Up at 5 am. In the car by 5:30 am, commute the thirty miles to the gym, do my thing, cardio or weights, shower, and out – at my desk by eight, in time for my first meeting.
That was then—now—the office is gone, replaced by the home office, a bedroom, having belonged to one of my adult children, long ago departed for school and then off to raise their own family.
How would I have managed if they were young, at home, needing to attend school on Zoom? I can’t answer that. And I can’t imagine the challenges that a parent or a couple must experience having to balance this priority while providing for the ever-escalating demands of making a living.
I am blessed—good health and a job. But many out there are not so fortunate.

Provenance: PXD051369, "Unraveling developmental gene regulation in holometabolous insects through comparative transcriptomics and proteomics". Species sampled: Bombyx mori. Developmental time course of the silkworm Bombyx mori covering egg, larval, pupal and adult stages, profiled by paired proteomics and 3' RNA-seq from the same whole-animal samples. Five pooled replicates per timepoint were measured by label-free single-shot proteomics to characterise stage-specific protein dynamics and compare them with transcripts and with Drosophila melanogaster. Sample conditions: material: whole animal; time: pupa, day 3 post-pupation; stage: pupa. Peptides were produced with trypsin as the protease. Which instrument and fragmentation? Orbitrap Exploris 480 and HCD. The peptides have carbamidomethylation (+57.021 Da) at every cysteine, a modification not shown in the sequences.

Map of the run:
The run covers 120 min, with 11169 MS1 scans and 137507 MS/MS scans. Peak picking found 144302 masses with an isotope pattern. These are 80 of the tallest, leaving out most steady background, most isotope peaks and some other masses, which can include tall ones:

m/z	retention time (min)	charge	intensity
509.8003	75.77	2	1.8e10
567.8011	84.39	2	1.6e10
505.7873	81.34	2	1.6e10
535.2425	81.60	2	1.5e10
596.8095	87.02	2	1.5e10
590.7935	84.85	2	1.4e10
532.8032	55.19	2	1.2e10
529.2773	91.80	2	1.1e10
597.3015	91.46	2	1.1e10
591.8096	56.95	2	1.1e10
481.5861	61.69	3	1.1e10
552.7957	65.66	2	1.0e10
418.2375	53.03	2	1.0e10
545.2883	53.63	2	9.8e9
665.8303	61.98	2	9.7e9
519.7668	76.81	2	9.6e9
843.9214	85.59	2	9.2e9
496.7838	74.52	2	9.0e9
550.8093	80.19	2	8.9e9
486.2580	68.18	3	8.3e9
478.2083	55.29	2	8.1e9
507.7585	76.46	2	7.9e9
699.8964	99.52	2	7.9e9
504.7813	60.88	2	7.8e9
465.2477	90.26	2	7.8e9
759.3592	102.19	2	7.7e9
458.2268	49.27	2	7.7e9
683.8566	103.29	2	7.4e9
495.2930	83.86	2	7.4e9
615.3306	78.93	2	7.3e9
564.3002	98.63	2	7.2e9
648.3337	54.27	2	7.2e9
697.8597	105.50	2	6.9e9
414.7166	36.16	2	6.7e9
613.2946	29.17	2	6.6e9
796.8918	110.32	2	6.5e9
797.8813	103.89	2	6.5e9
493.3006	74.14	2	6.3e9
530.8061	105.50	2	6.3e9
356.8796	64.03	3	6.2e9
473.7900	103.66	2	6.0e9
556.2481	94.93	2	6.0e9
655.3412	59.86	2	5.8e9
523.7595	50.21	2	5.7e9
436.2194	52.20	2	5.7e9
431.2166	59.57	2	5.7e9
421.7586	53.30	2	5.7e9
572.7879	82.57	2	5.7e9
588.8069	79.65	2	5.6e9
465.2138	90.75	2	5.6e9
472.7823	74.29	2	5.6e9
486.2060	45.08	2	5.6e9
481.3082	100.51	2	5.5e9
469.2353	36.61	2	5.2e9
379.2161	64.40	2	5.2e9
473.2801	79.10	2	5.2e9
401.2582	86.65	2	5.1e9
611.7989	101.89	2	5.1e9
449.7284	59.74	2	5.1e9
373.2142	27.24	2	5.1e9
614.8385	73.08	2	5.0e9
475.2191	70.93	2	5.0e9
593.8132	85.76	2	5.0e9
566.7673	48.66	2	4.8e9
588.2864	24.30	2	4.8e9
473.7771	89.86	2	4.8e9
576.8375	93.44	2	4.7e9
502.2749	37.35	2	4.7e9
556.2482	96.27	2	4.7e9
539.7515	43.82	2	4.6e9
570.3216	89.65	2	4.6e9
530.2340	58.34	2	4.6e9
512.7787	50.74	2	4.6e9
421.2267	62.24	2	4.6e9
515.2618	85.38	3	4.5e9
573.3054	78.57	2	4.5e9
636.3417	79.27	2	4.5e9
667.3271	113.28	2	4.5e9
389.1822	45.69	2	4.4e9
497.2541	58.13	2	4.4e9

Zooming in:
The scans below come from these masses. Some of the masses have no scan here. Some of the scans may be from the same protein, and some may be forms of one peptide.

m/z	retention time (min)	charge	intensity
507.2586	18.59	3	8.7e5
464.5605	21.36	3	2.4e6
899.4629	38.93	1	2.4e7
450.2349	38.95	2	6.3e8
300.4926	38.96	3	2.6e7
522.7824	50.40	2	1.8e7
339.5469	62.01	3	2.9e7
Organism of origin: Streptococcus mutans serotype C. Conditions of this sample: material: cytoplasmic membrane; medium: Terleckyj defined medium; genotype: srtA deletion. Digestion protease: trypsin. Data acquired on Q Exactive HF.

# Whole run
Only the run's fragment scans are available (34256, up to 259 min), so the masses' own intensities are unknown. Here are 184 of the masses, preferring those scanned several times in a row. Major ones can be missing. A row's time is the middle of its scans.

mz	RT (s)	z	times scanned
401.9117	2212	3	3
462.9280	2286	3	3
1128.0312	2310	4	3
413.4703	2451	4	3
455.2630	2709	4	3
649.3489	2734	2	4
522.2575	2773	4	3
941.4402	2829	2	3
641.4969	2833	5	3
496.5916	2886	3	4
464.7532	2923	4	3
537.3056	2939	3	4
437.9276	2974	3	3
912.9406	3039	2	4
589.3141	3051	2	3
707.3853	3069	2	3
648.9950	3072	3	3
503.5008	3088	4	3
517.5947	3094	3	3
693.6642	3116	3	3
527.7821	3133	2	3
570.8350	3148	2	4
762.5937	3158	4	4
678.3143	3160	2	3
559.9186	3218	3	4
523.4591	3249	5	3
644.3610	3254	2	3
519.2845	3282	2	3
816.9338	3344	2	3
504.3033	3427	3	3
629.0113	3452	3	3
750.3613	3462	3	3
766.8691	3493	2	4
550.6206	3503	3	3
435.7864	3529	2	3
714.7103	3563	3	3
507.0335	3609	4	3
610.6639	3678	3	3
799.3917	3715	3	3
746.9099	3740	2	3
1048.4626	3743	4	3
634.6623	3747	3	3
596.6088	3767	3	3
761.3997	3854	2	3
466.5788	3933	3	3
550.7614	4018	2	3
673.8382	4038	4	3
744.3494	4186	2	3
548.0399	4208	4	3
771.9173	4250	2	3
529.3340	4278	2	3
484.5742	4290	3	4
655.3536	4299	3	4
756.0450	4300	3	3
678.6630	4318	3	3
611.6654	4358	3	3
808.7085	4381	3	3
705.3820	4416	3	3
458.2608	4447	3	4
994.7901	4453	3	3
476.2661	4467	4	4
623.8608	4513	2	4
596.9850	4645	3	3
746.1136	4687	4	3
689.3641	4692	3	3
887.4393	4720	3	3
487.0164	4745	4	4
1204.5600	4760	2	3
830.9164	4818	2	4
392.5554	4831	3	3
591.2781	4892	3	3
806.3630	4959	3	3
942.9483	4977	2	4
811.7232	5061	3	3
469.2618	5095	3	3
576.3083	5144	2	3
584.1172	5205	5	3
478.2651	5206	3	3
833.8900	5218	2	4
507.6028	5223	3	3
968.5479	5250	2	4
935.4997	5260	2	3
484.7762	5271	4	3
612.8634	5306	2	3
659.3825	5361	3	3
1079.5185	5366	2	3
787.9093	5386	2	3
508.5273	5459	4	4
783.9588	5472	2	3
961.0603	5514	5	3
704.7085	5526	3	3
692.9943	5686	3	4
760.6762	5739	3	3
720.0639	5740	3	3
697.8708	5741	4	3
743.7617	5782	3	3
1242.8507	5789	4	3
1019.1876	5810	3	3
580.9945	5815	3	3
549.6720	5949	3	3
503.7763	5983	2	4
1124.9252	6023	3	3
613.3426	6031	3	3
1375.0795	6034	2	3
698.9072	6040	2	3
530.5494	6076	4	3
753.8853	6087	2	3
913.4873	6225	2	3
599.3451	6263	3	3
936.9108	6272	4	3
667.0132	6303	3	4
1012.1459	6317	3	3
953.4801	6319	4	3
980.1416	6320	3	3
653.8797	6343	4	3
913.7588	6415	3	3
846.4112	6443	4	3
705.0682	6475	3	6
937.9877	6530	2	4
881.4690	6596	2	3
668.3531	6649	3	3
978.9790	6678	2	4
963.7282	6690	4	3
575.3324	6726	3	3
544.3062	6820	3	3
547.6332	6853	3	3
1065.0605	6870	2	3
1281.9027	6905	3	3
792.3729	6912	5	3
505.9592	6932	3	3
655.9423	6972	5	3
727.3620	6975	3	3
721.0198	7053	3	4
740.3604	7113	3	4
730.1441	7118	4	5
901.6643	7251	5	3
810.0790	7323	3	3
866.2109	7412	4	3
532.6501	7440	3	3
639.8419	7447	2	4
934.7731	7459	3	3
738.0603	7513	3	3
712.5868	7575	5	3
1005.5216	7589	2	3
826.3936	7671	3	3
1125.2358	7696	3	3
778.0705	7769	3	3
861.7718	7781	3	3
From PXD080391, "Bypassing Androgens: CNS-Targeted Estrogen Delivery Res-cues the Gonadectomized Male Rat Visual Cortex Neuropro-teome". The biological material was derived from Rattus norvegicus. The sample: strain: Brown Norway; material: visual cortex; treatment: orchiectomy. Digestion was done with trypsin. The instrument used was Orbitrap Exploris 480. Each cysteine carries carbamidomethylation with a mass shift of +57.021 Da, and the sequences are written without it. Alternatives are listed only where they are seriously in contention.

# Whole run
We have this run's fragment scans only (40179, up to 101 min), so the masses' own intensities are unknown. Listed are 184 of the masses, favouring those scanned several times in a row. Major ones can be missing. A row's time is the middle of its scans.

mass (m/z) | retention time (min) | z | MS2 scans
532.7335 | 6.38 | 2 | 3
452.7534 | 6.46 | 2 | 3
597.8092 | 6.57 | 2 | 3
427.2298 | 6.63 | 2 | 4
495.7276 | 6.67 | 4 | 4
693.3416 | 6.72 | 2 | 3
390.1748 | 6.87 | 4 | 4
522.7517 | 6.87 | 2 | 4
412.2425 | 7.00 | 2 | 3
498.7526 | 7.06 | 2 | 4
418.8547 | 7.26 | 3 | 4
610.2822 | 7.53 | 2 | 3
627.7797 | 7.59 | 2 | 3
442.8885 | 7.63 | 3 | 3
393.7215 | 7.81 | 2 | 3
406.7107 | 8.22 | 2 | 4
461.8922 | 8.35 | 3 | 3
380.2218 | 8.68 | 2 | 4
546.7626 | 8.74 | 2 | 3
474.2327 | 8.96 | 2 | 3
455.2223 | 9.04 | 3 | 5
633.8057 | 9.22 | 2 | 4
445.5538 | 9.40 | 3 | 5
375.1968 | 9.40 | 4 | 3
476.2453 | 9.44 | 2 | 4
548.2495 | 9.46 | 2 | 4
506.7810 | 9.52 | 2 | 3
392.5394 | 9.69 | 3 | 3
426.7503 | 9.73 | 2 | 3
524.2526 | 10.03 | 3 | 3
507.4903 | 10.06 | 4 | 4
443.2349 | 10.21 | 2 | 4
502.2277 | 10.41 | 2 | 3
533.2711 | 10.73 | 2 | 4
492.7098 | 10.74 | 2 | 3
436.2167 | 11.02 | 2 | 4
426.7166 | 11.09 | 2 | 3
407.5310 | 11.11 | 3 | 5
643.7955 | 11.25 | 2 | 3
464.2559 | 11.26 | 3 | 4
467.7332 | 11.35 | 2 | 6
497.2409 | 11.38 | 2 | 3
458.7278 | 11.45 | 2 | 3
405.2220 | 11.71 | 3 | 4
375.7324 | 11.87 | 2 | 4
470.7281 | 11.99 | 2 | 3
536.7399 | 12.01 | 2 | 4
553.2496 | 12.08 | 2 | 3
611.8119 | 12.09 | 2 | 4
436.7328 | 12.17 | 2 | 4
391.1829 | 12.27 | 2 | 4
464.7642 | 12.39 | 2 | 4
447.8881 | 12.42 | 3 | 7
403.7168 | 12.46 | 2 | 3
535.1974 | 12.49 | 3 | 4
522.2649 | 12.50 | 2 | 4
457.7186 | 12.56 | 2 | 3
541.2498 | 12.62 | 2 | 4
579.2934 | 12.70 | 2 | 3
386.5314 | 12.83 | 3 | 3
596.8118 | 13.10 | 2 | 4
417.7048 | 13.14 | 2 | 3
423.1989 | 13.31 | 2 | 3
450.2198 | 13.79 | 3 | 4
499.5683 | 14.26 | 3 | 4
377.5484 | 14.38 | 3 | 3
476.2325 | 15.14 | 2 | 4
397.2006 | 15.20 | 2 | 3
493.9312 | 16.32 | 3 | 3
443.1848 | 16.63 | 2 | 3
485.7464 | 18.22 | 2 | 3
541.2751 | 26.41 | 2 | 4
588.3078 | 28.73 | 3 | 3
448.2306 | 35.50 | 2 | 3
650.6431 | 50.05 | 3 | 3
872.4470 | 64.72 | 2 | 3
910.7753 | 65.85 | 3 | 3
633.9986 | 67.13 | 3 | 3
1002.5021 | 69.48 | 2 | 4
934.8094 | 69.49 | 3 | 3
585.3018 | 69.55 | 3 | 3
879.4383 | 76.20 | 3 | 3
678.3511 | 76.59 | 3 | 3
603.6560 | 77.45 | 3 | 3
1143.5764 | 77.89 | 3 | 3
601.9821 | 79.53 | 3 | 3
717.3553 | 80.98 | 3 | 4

Over half a billion people dead of COVID is incomprehensible. The politicization, pitting one faction against another regarding a disease that we are all still learning about, allowed the vacuum that easily perpetuated the fear. To mask or not to mask? The idea that you should question what most medical experts advocate as the best defense against this deadly disease because you perceive it restricts your freedom is selfish. But we are a selfish society until it happens to us personally.
And the real question, as we crawl out of this devastation—what will we have learned?
The good people are helping others—a positive consequence of tragedy.
The ugly fear—leveraged by those with the voice to manipulate the vulnerable.
Having lost some freedoms temporarily, how much will we appreciate them when they return? More importantly, does this help us better understand and feel for those who have less or lost more through circumstances beyond their control?